Topic: George Macann

Topic type:

George Macann (service number 6/1905) was a First World War soldier with links to Upper Riccarton

George Macann was born on 10th July 1889 at West Eyreton to Robina Robinson and William Macann. They were married on 12th January 1880 in New Zealand. They had five other children; Elizabeth Ann (born 1880), Mary (1883), William (1887), Rubina Isabella Caroline (1892) and Dewey Eric Arnold (1899). George was educated at Riccarton School. William Macann arrived in New Zealand from County Antrim in Ireland on the ship Lady Jocelyn in 1879. Robina's family was also from Ireland. William and Robina farmed in Eyreton before moving to a farm in Riccarton where they lived for twenty years before moving to Ohoka.  William died in July 1922 and Robina died in 1923. They are both buried at Oxford Cemetery, North Canterbuury. 

George volunteered for the army on 14th January 1915. At the time he was working as a farmer with his father in Ohoka. He was given a farewell by the local Methodist Church and the Ohoka Morris Tube Club. There was singing, games and speeches. Reverend Martin presented him with a watch from the congregation and the Miniature Rifle Club gave him a writing case. George was a sunday school teacher and lay preacher for the Ohoka Methodist Church. The community obviously held him in high esteem.

While George was at training camp at Trentham his engagement to Cara Taylor was announced in the newspaper.

George's medical records describe him as being 5 feet 6 ½ inches tall and weighing 150 pounds. He had a fair complexion, blue eyes and fair hair. There was a scar on his left shin. He was declared fit for the army.

George was assigned to the Canterbury Company, fourth Reinforcements with the service number 6/1905, He left New Zealand on 17th April 1915. By 13th June 1915 he was in the Dardenelles, Turkey with the Canterbury Infantry Battalion but a month later was admitted to hospital for five days with enteritis probably caused by contaminated food or water. On 5th September 1915 George was unwell again with diarrhoea and debility and was assessed at the ANZAC clearing station. This must have been a serious case as he was soon admitted to St Andrew's Hospital in Malta and then shipped out to the 2nd Western Hospital in Manchester, England.

By January 1916 George was in better health and working at the New Zealand Contingent Command Depot at Grey Towers just outside of London. In mid December 1915 ANZAC troops had withdrawn from Gallipoli and were still regrouping in Egypt. On 6th March 1916 George rejoined his unit in Ismalia, Egypt. A month later they boarded the ship Franconia at Port Said and headed to France for the war in Europe. Sadly George was killed at Armentieres, France on 9th July 1916. He was buried at Cite Bonjean Military Cemetery.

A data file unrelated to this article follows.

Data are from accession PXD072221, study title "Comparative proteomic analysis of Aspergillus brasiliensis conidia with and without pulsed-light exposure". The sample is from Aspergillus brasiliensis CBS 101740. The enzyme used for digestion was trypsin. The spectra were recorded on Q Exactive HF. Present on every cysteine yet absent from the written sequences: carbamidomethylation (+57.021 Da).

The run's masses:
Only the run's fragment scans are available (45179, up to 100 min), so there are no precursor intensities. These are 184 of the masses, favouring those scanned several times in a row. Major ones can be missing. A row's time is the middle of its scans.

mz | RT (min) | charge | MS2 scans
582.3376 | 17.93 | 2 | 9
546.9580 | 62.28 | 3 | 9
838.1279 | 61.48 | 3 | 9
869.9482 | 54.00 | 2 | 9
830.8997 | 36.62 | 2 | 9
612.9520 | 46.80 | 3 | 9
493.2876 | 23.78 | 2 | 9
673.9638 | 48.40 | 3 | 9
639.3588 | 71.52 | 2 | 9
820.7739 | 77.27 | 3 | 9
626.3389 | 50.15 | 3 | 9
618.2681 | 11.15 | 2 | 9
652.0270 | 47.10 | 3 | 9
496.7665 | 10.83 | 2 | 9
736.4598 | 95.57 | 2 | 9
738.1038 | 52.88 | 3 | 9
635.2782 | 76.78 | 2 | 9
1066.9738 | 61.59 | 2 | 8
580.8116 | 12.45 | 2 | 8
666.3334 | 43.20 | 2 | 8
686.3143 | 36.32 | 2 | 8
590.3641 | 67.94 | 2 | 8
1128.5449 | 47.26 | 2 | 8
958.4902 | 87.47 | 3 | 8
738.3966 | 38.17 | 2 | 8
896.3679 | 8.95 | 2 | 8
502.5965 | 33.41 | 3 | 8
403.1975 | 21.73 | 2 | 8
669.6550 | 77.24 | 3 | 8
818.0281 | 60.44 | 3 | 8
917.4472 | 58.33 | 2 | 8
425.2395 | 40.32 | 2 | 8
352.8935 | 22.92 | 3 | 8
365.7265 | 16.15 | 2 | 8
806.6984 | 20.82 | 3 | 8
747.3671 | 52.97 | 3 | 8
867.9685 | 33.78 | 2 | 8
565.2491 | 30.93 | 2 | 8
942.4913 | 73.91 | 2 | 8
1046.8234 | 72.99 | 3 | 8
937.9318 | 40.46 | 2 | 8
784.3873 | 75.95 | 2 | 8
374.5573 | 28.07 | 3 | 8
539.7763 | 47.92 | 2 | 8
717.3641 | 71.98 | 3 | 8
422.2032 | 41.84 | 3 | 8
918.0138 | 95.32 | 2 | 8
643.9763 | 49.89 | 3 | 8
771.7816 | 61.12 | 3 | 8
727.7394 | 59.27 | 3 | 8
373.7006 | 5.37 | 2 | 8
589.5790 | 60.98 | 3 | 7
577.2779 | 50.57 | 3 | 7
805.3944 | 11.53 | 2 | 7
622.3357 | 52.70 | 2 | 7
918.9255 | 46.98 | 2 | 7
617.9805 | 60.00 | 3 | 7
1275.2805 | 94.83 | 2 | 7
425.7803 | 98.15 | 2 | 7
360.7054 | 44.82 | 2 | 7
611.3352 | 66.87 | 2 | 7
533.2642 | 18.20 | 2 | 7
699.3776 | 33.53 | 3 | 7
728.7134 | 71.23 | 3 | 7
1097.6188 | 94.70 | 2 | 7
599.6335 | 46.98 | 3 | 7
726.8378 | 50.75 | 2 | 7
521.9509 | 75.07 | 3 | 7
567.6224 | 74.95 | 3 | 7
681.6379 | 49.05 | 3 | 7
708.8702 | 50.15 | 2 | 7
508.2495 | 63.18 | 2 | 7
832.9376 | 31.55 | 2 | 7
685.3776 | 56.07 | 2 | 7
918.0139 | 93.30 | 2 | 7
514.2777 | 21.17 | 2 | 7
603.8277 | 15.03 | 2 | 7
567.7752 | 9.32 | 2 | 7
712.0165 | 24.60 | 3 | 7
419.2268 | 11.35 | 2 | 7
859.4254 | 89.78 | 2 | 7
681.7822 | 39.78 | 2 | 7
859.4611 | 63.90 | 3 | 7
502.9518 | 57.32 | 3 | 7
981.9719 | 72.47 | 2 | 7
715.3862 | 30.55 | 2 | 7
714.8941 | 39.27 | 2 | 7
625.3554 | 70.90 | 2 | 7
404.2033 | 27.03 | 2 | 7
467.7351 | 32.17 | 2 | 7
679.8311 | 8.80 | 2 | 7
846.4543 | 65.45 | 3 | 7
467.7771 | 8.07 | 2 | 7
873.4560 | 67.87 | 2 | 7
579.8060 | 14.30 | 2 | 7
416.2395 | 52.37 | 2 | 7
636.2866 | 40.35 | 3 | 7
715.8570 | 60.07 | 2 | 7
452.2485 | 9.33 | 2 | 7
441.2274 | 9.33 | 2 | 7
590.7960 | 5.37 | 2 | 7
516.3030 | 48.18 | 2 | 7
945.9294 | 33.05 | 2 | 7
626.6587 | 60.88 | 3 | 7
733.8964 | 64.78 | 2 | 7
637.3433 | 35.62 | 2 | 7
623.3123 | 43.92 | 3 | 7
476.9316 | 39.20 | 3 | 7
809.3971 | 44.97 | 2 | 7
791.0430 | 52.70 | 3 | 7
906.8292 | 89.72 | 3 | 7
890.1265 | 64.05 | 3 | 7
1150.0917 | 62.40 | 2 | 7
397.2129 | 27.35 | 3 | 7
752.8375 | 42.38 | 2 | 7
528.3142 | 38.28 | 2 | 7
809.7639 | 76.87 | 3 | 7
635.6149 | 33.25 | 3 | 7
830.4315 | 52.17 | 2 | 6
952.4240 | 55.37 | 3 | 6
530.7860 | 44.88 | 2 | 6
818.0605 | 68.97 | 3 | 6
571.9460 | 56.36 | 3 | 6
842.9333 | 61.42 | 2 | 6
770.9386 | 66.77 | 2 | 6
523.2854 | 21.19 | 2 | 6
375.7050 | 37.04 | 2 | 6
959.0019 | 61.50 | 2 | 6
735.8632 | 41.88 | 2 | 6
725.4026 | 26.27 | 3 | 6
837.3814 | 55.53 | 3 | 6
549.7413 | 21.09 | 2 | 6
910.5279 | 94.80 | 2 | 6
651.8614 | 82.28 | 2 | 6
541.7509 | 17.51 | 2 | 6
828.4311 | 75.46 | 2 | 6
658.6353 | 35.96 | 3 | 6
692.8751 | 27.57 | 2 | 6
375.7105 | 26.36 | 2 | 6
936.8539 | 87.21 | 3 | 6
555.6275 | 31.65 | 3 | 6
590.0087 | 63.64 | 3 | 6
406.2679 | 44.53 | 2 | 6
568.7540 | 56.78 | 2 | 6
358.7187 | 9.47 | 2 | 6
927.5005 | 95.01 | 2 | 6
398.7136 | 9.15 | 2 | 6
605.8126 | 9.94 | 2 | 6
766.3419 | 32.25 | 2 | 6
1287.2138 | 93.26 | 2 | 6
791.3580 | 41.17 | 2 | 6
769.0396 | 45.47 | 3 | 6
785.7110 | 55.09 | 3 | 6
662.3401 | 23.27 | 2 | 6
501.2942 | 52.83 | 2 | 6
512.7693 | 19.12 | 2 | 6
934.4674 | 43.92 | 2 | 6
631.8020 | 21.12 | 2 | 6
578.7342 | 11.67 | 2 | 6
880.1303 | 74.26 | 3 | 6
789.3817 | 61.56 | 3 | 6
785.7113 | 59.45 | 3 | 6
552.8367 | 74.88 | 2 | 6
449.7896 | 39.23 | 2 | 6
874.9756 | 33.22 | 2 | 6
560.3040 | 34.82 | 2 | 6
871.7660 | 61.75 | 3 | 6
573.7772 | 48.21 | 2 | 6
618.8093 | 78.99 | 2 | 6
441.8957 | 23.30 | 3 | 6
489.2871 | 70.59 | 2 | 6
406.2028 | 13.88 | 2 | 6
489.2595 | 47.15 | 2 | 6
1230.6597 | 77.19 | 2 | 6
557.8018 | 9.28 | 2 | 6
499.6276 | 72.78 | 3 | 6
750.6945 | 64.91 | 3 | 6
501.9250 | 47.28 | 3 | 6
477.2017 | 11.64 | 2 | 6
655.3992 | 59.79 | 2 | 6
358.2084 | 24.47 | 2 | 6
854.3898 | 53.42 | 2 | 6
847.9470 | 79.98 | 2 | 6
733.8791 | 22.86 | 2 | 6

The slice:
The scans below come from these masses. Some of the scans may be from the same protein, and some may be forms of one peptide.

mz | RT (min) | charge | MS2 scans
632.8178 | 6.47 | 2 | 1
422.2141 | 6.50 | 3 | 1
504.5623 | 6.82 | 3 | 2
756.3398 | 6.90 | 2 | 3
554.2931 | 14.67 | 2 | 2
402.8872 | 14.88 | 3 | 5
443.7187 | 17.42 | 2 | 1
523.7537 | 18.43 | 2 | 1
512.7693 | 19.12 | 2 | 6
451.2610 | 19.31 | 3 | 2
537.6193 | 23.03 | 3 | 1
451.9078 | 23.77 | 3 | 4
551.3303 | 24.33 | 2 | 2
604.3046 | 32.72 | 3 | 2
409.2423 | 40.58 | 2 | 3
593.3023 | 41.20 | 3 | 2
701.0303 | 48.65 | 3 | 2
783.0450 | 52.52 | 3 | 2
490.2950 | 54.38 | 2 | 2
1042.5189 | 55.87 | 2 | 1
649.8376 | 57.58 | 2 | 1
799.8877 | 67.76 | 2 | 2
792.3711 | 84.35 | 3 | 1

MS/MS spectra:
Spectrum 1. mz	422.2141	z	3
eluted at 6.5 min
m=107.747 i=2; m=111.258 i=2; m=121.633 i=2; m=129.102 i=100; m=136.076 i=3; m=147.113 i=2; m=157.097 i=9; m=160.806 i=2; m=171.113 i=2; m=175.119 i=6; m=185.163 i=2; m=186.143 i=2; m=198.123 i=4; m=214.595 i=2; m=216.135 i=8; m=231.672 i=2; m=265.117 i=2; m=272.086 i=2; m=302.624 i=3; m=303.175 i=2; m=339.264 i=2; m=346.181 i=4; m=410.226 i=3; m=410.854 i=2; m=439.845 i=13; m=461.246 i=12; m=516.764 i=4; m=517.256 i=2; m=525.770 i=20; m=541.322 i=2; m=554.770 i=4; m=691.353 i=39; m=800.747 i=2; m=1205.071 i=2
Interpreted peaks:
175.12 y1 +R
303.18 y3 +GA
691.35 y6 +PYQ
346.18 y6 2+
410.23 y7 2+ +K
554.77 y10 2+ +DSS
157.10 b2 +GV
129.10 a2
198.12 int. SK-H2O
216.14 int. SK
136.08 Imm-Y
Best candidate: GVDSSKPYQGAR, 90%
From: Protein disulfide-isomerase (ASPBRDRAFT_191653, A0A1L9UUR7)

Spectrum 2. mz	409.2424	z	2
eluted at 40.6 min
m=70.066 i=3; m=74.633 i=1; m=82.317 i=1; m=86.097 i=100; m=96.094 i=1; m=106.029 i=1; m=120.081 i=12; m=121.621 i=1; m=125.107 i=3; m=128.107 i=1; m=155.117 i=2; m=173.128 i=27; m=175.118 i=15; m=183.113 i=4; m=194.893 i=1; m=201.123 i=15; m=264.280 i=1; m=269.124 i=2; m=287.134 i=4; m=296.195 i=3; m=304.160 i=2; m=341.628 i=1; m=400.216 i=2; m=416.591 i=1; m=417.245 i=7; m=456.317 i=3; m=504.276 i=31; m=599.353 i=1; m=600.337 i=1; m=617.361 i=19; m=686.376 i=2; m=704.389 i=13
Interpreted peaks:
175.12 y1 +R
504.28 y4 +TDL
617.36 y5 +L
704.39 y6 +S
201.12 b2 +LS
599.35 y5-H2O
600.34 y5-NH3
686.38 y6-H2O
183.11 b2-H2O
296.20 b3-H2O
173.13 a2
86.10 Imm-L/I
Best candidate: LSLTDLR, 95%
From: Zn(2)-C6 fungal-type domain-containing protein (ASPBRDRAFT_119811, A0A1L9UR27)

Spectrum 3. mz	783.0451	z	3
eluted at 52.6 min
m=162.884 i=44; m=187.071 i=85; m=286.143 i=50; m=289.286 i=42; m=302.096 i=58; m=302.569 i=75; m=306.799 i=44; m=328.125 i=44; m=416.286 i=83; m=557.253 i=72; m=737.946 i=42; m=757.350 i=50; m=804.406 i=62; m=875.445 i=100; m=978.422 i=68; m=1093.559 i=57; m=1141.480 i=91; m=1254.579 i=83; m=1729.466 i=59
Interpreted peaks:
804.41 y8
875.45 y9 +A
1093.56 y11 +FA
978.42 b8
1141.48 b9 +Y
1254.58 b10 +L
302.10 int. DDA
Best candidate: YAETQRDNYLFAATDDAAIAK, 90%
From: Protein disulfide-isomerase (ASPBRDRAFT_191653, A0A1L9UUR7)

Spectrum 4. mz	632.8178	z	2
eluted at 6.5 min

The Macann family recieved a number of letters of condolence from the front. One of his sisters and his father received letters from Chaplain Taylor reporting that George was buried in a special cemetery for New Zealanders in France and the burial service was led by Chaplain Ross. This must have given the family some comfort as George was committed to his religion. Private Pring said George died instantly indicating he didn't suffer. His commanding officer, Captain Grey, said George died "like a hero beating off the attack. I was proud of him."

A year later an unnamed soldier placed a poem dedicated to Private G. Macann in the Greymouth Evening Star.


In France on a gory battlefield,
Like a soldier true and brave,
Fighting for his country,
His bright young life he gave.

In youthful bloom death claimed him,
In the pride of manhood days.
None knew him but to love him—
To speak his name was praise.

Lying under a mound of brown earth
With a cross to mark the brave
Far from home in a foreign land
He found a soldier's grave.

Though buried in a distant land,
Amidst the shot- and shell,
For country's sake his life he gave,
And he did his duty well.

No matter how we think of him,
His name we often recall
There's nothing left to answer
But the photo on the wall.

Peaceful is thy rest, dear George;
You have left an honoured name.
In life we loved thee very dear,
In death we do the same.

—By Ex-Lancer

George was awarded the 1914-15 Star, the British War Medal and the Victory Medal. A stamp on his Army record dated 24 April 1967 says he was eligible for the Gallipoli Medalion.

George's brother William Macann (service number (26296) also served in France in World War 1 and was in the Rangiora Battalion of the Home Guard in World War 2.

George Macann is remembered on the Roll of Honour at Upper Riccarton Memorial Library, Christchurch, New Zealand.

Related resources 

Discuss This Topic

There are 0 comments in this discussion.

join this discussion

George Macann

First Names:George
Last Name:Macann
Place of Birth:West Eyreton, North Canterbury, New Zealand